Clifford's Really Big Movie

on April 20, 2004 by Bridget Byrne
Clifford's bigness is very much part of what makes him so cute. But the same can't be said about "Clifford's Really Big Movie." The idea to broaden the scale and scope of the huge red dog's adventures somehow dilutes the simple, sweet appeal of those short little tales of Emily Elizabeth's house-sized canine companion, which are such an endearing part of children's television.

But despite the movie's rather unoriginal story--that age-old plot about running off to the join the circus--at least the filmmakers have created something which, though a little bland, is never crass or vulgar. A discrete burp from T-Bone is the worst you will hear.

Thinking he's too costly a pet and should pay his way--although those rides Emily Elizabeth (voiced by Grey Delisle) takes on his back are well worth their weight in joy--Clifford lopes off Birdwell Island to join a traveling animal act in hopes of winning a life-time supply of nosh. His doggie chums, Cleo (Cree Summer) and T-Bone (Kel Mitchell) tag along, while his human friends are left to worry.

Among those he meets up with on his big adventure are a klutzy tightrope-walking cow (Jenna Elfman), an ambitious trapeze artist ferret (Wayne Brady) and a few humans, not all wishing to do well by him. But, of course, living up to Clifford's example, big hearts win out in the end.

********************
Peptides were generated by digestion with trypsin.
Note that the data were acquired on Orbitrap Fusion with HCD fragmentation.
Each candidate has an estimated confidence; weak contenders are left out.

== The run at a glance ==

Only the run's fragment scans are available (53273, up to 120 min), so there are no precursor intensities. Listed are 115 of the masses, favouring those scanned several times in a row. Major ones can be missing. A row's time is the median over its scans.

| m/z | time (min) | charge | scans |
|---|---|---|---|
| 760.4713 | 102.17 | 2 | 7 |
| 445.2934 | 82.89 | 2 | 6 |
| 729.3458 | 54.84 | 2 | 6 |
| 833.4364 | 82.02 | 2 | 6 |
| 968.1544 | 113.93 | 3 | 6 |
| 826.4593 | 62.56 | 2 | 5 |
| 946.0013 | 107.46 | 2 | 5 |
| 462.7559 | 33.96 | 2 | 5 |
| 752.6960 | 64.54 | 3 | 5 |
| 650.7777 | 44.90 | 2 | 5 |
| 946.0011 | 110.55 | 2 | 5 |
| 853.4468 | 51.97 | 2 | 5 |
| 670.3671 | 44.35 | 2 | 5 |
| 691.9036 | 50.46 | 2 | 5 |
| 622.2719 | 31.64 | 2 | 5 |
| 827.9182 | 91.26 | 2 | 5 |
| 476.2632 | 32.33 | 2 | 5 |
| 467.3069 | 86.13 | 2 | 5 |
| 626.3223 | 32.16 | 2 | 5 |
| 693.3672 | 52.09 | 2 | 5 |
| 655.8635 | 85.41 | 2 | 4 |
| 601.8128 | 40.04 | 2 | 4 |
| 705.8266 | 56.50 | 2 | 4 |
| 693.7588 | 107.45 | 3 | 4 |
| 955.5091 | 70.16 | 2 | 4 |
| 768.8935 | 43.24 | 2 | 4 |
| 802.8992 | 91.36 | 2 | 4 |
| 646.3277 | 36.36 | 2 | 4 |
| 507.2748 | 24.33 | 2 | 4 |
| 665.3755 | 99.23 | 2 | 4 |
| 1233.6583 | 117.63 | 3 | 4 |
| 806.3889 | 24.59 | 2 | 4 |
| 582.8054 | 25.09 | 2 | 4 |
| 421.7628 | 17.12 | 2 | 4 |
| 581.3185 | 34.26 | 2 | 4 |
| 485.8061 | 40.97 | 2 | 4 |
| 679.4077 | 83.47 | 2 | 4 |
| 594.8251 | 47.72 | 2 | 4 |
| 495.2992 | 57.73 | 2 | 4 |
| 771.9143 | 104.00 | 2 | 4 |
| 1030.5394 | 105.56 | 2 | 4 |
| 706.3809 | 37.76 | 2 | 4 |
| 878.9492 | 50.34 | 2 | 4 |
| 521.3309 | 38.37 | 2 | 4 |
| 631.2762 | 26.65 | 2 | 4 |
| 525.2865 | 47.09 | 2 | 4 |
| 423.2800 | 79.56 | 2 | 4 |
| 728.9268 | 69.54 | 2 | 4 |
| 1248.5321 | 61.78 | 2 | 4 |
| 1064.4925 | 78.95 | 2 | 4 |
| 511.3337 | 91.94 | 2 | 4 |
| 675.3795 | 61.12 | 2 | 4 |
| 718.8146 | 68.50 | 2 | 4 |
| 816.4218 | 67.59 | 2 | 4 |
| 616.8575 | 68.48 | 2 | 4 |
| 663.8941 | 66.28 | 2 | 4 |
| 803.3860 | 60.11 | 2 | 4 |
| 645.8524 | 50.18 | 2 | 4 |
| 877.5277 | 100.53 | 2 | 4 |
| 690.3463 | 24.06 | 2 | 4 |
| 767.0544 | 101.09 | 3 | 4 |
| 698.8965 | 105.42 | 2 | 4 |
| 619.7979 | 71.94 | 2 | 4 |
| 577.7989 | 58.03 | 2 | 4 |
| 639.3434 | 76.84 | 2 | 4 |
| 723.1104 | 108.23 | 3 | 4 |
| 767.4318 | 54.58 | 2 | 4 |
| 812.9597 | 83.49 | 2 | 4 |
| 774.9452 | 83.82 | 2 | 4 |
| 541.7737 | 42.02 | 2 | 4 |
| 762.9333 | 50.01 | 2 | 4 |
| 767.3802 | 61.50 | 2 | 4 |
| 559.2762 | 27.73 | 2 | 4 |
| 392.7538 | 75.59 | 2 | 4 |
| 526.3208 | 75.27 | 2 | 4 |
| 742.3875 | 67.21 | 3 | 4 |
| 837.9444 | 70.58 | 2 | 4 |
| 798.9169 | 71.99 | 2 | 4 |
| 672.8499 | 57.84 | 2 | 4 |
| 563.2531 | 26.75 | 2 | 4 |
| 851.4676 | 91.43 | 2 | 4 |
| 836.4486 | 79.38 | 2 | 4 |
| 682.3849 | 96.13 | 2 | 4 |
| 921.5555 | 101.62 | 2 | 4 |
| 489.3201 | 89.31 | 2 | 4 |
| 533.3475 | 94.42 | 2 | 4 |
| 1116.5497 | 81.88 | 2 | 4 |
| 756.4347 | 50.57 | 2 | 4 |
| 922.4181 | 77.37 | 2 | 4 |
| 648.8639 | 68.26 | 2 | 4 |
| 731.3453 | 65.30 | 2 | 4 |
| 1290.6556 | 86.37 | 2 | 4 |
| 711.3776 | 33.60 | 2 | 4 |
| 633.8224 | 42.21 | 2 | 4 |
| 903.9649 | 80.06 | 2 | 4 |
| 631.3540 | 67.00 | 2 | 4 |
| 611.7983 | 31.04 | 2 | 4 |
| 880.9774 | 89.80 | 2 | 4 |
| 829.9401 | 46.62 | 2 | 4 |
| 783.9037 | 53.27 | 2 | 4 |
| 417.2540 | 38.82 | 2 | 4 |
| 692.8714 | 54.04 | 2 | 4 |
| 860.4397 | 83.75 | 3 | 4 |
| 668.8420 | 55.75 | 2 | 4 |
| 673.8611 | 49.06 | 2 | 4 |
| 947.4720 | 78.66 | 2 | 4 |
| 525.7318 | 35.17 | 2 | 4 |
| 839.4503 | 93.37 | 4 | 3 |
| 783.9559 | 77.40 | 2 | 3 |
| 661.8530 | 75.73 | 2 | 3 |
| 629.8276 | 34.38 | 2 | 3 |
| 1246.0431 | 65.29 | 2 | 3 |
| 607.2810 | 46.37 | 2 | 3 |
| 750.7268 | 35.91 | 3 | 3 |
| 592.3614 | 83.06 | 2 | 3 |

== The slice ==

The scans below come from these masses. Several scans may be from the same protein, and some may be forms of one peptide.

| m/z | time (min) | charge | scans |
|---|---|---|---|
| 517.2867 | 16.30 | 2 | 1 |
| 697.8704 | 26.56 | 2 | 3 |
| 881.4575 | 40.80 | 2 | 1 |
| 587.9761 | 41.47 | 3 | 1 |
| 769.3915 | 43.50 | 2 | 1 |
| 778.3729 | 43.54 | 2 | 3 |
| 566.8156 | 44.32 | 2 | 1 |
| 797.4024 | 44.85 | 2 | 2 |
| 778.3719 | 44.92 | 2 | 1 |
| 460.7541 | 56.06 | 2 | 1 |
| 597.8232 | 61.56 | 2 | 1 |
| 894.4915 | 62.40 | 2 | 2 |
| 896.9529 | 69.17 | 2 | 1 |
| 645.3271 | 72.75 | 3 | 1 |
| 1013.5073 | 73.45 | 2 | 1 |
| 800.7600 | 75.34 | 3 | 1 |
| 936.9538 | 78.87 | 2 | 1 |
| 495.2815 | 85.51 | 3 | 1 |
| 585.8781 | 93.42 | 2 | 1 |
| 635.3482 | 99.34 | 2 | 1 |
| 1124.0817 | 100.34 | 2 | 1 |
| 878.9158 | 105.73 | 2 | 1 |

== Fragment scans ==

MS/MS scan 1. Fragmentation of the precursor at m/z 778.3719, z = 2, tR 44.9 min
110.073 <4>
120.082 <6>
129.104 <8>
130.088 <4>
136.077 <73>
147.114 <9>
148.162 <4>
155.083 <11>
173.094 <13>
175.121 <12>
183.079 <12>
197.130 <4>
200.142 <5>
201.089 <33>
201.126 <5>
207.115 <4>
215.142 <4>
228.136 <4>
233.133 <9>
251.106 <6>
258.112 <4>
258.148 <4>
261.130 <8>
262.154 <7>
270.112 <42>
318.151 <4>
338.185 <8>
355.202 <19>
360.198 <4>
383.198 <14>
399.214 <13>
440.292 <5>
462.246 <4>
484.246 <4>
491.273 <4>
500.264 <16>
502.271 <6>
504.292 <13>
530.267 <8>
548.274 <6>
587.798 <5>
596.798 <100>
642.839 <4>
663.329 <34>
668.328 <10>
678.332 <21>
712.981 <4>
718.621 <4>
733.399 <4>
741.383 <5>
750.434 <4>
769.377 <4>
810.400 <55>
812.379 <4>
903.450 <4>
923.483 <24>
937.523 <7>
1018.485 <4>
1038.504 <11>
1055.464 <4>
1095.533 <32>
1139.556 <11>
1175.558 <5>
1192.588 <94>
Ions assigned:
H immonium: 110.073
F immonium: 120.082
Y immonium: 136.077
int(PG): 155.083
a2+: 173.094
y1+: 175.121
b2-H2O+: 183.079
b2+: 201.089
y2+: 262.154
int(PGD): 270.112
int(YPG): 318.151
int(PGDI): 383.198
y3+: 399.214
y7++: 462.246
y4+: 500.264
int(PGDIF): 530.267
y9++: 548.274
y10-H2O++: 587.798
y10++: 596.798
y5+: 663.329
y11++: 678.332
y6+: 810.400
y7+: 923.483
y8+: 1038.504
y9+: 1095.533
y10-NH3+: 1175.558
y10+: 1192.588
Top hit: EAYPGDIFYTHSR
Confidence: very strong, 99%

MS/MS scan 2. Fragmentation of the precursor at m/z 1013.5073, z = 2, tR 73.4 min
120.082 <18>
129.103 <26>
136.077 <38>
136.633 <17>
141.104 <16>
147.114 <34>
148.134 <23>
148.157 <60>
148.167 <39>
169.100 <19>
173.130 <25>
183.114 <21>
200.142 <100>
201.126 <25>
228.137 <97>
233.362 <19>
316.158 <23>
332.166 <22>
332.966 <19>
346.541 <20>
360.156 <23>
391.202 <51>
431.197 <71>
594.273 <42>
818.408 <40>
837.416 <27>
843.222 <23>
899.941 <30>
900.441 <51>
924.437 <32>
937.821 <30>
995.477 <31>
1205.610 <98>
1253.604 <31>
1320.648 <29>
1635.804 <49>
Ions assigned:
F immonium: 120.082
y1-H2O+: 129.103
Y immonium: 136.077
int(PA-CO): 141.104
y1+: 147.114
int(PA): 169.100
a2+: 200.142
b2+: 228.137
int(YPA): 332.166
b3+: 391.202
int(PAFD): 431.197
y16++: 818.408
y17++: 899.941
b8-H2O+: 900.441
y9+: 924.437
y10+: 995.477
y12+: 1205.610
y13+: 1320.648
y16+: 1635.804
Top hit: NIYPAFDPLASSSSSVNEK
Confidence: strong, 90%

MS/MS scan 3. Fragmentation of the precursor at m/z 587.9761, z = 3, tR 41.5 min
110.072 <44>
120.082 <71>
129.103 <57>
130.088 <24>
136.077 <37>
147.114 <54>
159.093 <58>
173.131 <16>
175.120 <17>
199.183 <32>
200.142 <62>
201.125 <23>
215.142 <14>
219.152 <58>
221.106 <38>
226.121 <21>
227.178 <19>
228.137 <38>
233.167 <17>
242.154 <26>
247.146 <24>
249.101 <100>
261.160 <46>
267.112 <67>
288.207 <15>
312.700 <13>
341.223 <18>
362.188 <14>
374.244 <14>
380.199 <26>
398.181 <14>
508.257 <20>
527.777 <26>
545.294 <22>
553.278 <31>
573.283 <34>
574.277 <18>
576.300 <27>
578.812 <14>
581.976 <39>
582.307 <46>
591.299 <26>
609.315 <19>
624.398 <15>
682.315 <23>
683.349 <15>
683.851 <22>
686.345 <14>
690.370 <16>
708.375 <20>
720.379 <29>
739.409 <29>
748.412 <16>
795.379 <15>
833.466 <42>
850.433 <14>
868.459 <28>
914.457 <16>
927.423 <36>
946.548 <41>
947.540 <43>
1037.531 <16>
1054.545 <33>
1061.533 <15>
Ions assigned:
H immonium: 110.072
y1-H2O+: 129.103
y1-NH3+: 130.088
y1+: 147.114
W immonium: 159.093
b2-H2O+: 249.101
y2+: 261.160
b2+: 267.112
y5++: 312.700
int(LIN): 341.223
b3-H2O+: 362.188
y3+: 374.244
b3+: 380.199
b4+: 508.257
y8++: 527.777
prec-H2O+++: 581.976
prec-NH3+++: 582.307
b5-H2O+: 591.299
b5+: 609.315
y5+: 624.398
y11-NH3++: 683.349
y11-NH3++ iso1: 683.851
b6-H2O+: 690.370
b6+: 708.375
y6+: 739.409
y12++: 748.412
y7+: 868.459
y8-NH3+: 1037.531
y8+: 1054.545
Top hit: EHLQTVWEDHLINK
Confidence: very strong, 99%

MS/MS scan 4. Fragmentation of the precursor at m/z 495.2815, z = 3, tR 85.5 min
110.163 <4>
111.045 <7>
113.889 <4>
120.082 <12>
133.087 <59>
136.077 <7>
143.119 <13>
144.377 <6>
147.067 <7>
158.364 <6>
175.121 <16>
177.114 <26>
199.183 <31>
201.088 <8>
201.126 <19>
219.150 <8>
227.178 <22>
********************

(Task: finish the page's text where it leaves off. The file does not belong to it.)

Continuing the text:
The animation is clean, clear and colorful and the dialogue uncomplicated. There are a handful of rather half-hearted songs and no real surprises. But the earnest kindness and wonderful gentle exuberance of Clifford, enhanced by the matching qualities of the voice of the late John Ritter, make for a gigantic romping red dog filled with personal happiness and love of friends and family--a good message whatever scale the messenger. Voiced by John Ritter, Wayne Brady, Jenna Elfman, John Goodman and Wilmer Valderrama. Directed by Robert Ramirez. Written by Rhett Reese and Robert Ramirez. Produced by Deborah Forte. A Warner Bros. release. Animated/Family. Rated G. Running time: 73 min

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